Sustainable Drainage Systems: What Developers Needs to Know

31st July 2023



When it comes to new developments, an effective drainage system is essential, ensuring a safe, sustainable habitable environment. Developers need to consider measures to effectively manage surface water and excess storm flow to reduce the risk of flooding and pollution from run-offs.

In January 2023, a recent report was published following a review undertaken by The Department of Environment, Food and Rural Affairs (“Defra”) and has confirmed the implementation and introduction of mandatory sustainable drainage systems (SUDs) on all new developments in England. Further consultations will be carried out later this year.

What does this mean for a developer purchaser? The purchaser would need to weigh the practical implications of undertaking such onerous labour. It is important to consider whether the land to be purchased will be suitable for the construction and maintenance of SUDs. This local authority requires sufficient evidence the proposed development will meet the current building standard when making the necessary applications for planning approval. This is quite time consuming and very document intensive. Cost considerations also need to be given to cover issues of construction, drainage plans (including SUDs designs) and fees for ongoing inspection whilst the development is in progress. You will need your solicitor to undertake extensive searches as part of the conveyancing process i.e., specialised desktop utilities search that provide a wider shot of the relevant data in the survey results.

There are legal implications which Developers should consider:-

  • Developers should check drainage rights carefully to avoid buying land they may not be able to develop. It is advisable to have drainage rights legally documented, either by way of a deed of easement or the deed transferring the title to the new owner. Your solicitors will need to consider and give legal advice on whether you will need an easement to drain surface water over intervening land (if any), and if there is an existing drainage easement whether your proposed development might to change the structure of the site which could inevitably take it outside the scope of the easement.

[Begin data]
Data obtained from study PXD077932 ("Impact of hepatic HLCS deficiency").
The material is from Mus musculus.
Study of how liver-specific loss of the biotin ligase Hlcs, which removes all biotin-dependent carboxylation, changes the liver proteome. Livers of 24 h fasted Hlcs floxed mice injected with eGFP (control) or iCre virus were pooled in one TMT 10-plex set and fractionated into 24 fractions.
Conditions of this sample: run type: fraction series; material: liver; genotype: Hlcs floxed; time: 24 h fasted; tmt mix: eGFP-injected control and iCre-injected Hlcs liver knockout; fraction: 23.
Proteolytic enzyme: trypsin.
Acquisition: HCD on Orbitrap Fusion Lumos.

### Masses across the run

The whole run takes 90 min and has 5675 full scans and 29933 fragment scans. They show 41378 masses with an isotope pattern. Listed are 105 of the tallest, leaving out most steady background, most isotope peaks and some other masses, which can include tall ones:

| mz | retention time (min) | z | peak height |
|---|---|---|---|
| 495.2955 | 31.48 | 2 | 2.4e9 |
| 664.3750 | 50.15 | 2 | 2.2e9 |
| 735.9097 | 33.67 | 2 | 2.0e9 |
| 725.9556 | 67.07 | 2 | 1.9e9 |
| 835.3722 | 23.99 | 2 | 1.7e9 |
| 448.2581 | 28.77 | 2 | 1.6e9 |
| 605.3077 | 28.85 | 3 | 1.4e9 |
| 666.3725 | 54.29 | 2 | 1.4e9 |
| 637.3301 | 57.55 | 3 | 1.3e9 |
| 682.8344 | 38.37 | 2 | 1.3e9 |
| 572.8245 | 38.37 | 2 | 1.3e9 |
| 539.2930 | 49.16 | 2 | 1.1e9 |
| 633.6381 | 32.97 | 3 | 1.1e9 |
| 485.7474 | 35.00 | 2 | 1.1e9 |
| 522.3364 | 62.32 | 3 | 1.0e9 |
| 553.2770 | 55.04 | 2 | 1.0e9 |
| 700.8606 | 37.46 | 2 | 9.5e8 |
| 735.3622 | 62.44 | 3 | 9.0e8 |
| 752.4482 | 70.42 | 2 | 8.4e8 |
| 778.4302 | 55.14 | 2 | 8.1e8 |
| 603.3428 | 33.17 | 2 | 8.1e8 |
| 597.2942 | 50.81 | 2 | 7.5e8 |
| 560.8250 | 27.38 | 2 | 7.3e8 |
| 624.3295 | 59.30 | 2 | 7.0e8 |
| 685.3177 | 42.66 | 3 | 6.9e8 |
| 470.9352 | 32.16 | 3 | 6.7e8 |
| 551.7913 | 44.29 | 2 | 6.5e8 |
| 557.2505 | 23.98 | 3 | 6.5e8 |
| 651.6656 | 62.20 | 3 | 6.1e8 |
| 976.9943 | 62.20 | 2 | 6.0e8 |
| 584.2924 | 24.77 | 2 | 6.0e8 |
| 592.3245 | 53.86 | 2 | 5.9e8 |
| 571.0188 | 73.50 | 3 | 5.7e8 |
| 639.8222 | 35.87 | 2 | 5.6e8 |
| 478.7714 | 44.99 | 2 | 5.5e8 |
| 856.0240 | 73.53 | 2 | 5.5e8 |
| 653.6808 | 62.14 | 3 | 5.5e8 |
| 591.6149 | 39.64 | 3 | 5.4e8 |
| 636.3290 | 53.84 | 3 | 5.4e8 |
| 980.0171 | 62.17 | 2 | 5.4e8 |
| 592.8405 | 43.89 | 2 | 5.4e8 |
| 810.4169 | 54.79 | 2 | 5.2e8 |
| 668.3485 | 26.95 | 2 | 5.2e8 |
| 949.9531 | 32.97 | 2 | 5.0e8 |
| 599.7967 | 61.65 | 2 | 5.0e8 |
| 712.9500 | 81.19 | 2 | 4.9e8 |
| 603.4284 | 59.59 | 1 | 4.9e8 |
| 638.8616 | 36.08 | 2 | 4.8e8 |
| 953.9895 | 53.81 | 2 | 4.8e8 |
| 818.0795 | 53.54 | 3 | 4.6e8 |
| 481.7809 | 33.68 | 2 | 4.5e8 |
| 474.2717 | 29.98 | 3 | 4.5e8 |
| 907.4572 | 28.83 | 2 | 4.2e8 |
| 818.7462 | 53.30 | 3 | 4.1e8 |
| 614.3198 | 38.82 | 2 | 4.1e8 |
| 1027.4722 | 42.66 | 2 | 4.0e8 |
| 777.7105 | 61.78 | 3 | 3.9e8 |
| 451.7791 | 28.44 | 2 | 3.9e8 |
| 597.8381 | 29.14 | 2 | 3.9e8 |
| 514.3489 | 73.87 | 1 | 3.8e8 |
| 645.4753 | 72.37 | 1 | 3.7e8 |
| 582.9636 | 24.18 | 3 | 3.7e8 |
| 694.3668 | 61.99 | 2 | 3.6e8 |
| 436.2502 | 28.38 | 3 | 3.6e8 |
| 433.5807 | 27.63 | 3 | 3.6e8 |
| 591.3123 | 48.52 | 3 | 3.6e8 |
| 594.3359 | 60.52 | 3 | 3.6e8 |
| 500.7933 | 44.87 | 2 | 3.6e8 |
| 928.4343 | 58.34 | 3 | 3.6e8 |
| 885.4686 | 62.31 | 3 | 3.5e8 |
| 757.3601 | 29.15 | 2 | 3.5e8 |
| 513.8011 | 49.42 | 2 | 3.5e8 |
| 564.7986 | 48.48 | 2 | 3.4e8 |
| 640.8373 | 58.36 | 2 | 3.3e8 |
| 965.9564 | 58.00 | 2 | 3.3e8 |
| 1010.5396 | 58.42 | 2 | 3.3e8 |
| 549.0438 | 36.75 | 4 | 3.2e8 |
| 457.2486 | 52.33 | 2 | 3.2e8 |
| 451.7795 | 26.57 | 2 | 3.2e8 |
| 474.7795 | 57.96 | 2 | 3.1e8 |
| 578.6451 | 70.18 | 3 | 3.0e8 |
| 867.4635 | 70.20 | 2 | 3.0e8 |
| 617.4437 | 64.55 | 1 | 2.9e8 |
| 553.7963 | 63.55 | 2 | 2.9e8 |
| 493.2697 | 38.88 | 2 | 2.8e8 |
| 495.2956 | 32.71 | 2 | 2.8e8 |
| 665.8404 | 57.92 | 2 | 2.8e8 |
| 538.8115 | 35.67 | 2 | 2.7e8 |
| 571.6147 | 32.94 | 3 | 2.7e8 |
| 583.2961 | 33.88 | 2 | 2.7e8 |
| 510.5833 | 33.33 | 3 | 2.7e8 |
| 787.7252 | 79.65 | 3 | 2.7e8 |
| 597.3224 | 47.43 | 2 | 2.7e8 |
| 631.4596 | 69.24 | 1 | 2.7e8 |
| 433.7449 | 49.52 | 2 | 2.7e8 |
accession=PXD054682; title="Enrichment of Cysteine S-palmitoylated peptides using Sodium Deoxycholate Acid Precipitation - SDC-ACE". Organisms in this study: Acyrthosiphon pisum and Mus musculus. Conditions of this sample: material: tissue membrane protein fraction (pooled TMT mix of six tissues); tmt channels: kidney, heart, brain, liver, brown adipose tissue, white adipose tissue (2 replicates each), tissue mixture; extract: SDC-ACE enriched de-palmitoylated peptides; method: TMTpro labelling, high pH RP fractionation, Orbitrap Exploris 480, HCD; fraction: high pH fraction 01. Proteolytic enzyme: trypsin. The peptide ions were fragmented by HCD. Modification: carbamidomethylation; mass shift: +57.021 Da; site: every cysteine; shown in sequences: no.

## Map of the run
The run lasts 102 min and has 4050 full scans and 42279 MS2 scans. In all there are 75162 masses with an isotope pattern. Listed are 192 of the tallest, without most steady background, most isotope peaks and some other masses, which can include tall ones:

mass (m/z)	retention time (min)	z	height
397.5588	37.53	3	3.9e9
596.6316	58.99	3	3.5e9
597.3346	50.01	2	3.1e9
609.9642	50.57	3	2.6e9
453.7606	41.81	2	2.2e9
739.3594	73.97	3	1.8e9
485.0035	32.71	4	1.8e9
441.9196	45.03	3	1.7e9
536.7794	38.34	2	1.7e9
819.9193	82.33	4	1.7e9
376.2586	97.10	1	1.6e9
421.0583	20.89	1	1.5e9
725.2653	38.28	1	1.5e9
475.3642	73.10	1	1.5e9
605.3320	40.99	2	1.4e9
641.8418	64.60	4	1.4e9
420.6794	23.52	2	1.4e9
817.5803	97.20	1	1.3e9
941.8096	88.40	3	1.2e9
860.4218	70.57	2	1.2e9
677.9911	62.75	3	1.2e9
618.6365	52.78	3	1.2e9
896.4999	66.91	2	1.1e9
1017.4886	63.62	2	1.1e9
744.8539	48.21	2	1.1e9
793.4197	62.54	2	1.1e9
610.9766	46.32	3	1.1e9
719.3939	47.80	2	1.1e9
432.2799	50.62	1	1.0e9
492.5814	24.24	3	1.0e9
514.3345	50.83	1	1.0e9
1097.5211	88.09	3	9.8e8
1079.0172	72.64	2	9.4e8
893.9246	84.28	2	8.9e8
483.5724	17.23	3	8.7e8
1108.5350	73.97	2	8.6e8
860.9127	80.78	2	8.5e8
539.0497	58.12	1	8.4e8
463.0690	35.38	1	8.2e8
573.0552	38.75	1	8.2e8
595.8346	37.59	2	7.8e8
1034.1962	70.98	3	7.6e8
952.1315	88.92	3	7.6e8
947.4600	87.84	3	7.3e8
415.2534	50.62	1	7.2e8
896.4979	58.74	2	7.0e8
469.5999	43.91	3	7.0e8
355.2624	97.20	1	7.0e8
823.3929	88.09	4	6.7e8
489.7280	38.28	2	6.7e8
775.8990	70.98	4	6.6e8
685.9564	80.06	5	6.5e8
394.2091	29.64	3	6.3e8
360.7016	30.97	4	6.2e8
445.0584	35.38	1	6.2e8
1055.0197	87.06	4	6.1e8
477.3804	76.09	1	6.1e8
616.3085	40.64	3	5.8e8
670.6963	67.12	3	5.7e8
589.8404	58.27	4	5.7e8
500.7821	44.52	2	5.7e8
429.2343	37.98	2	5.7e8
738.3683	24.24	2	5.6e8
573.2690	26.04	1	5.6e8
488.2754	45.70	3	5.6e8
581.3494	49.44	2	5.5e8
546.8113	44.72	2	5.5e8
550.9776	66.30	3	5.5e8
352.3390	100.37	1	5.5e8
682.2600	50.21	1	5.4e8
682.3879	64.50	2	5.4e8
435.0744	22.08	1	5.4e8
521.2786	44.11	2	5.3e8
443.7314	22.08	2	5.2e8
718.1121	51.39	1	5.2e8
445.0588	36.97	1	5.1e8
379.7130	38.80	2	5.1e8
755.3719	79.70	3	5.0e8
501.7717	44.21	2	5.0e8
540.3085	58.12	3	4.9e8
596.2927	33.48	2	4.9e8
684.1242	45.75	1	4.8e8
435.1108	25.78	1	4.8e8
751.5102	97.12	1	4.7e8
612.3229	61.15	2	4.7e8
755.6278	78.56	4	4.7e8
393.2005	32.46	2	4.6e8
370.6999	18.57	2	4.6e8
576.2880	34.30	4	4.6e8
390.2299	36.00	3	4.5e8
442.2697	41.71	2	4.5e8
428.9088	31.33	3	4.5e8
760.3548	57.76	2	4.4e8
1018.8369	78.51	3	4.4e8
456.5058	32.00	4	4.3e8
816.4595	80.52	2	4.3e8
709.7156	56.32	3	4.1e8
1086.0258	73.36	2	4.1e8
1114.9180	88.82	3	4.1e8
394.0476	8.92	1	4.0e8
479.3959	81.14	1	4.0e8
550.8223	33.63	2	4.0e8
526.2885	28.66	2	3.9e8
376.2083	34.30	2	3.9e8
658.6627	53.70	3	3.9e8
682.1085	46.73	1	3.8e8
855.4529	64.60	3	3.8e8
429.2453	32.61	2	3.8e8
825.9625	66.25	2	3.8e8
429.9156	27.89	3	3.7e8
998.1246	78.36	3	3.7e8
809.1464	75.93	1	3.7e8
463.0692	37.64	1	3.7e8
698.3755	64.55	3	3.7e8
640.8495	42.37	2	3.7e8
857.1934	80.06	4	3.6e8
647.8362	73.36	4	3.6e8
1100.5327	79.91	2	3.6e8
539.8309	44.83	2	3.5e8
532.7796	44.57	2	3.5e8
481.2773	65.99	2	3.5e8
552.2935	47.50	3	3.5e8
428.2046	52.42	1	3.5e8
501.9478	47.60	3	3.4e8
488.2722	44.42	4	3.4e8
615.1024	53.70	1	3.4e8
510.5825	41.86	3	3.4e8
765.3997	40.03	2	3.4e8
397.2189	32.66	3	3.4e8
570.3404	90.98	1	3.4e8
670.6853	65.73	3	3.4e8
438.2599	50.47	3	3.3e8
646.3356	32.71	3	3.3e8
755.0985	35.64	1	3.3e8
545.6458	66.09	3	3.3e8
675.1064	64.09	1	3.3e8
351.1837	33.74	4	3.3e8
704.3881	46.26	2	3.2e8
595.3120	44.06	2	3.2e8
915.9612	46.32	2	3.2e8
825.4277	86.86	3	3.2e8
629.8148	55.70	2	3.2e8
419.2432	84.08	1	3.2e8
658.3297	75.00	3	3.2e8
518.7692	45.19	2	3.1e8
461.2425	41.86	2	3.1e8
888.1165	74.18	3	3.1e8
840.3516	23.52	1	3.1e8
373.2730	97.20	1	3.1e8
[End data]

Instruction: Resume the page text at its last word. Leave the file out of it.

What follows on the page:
• The Developer might also need the consent of a third party to discharge water from the new SUDs to the discharge point e.g., drain, culvert or any other passage if outside the development site. In addition, the cost of maintenance ultimately falls on the person with ownership whether or not SUDs is adopted. You might need to agree a capital contribution to be used towards maintenance of the system and would require legal advice to document this agreement with the relevant party.

In any case, it is important to seek specialist legal advice from a firm who will in turn undertake the relevant legal due diligence to help streamline the planning and conveyancing process before taking or refraining from taking any action. Our brilliant and experienced property team can be contacted on 01553 666600, and will assist you in making the process cost-effective and hassle-free.

This article aims to supply general information, but it is not intended to constitute advice. Every effort is made to ensure that the law referred to is correct at the date of publication and to avoid any statement which may mislead. However, no duty of care is assumed to any person and no liability is accepted for any omission or inaccuracy. Always seek advice specific to your own circumstances.  Fraser Dawbarns LLP are always happy to provide such advice.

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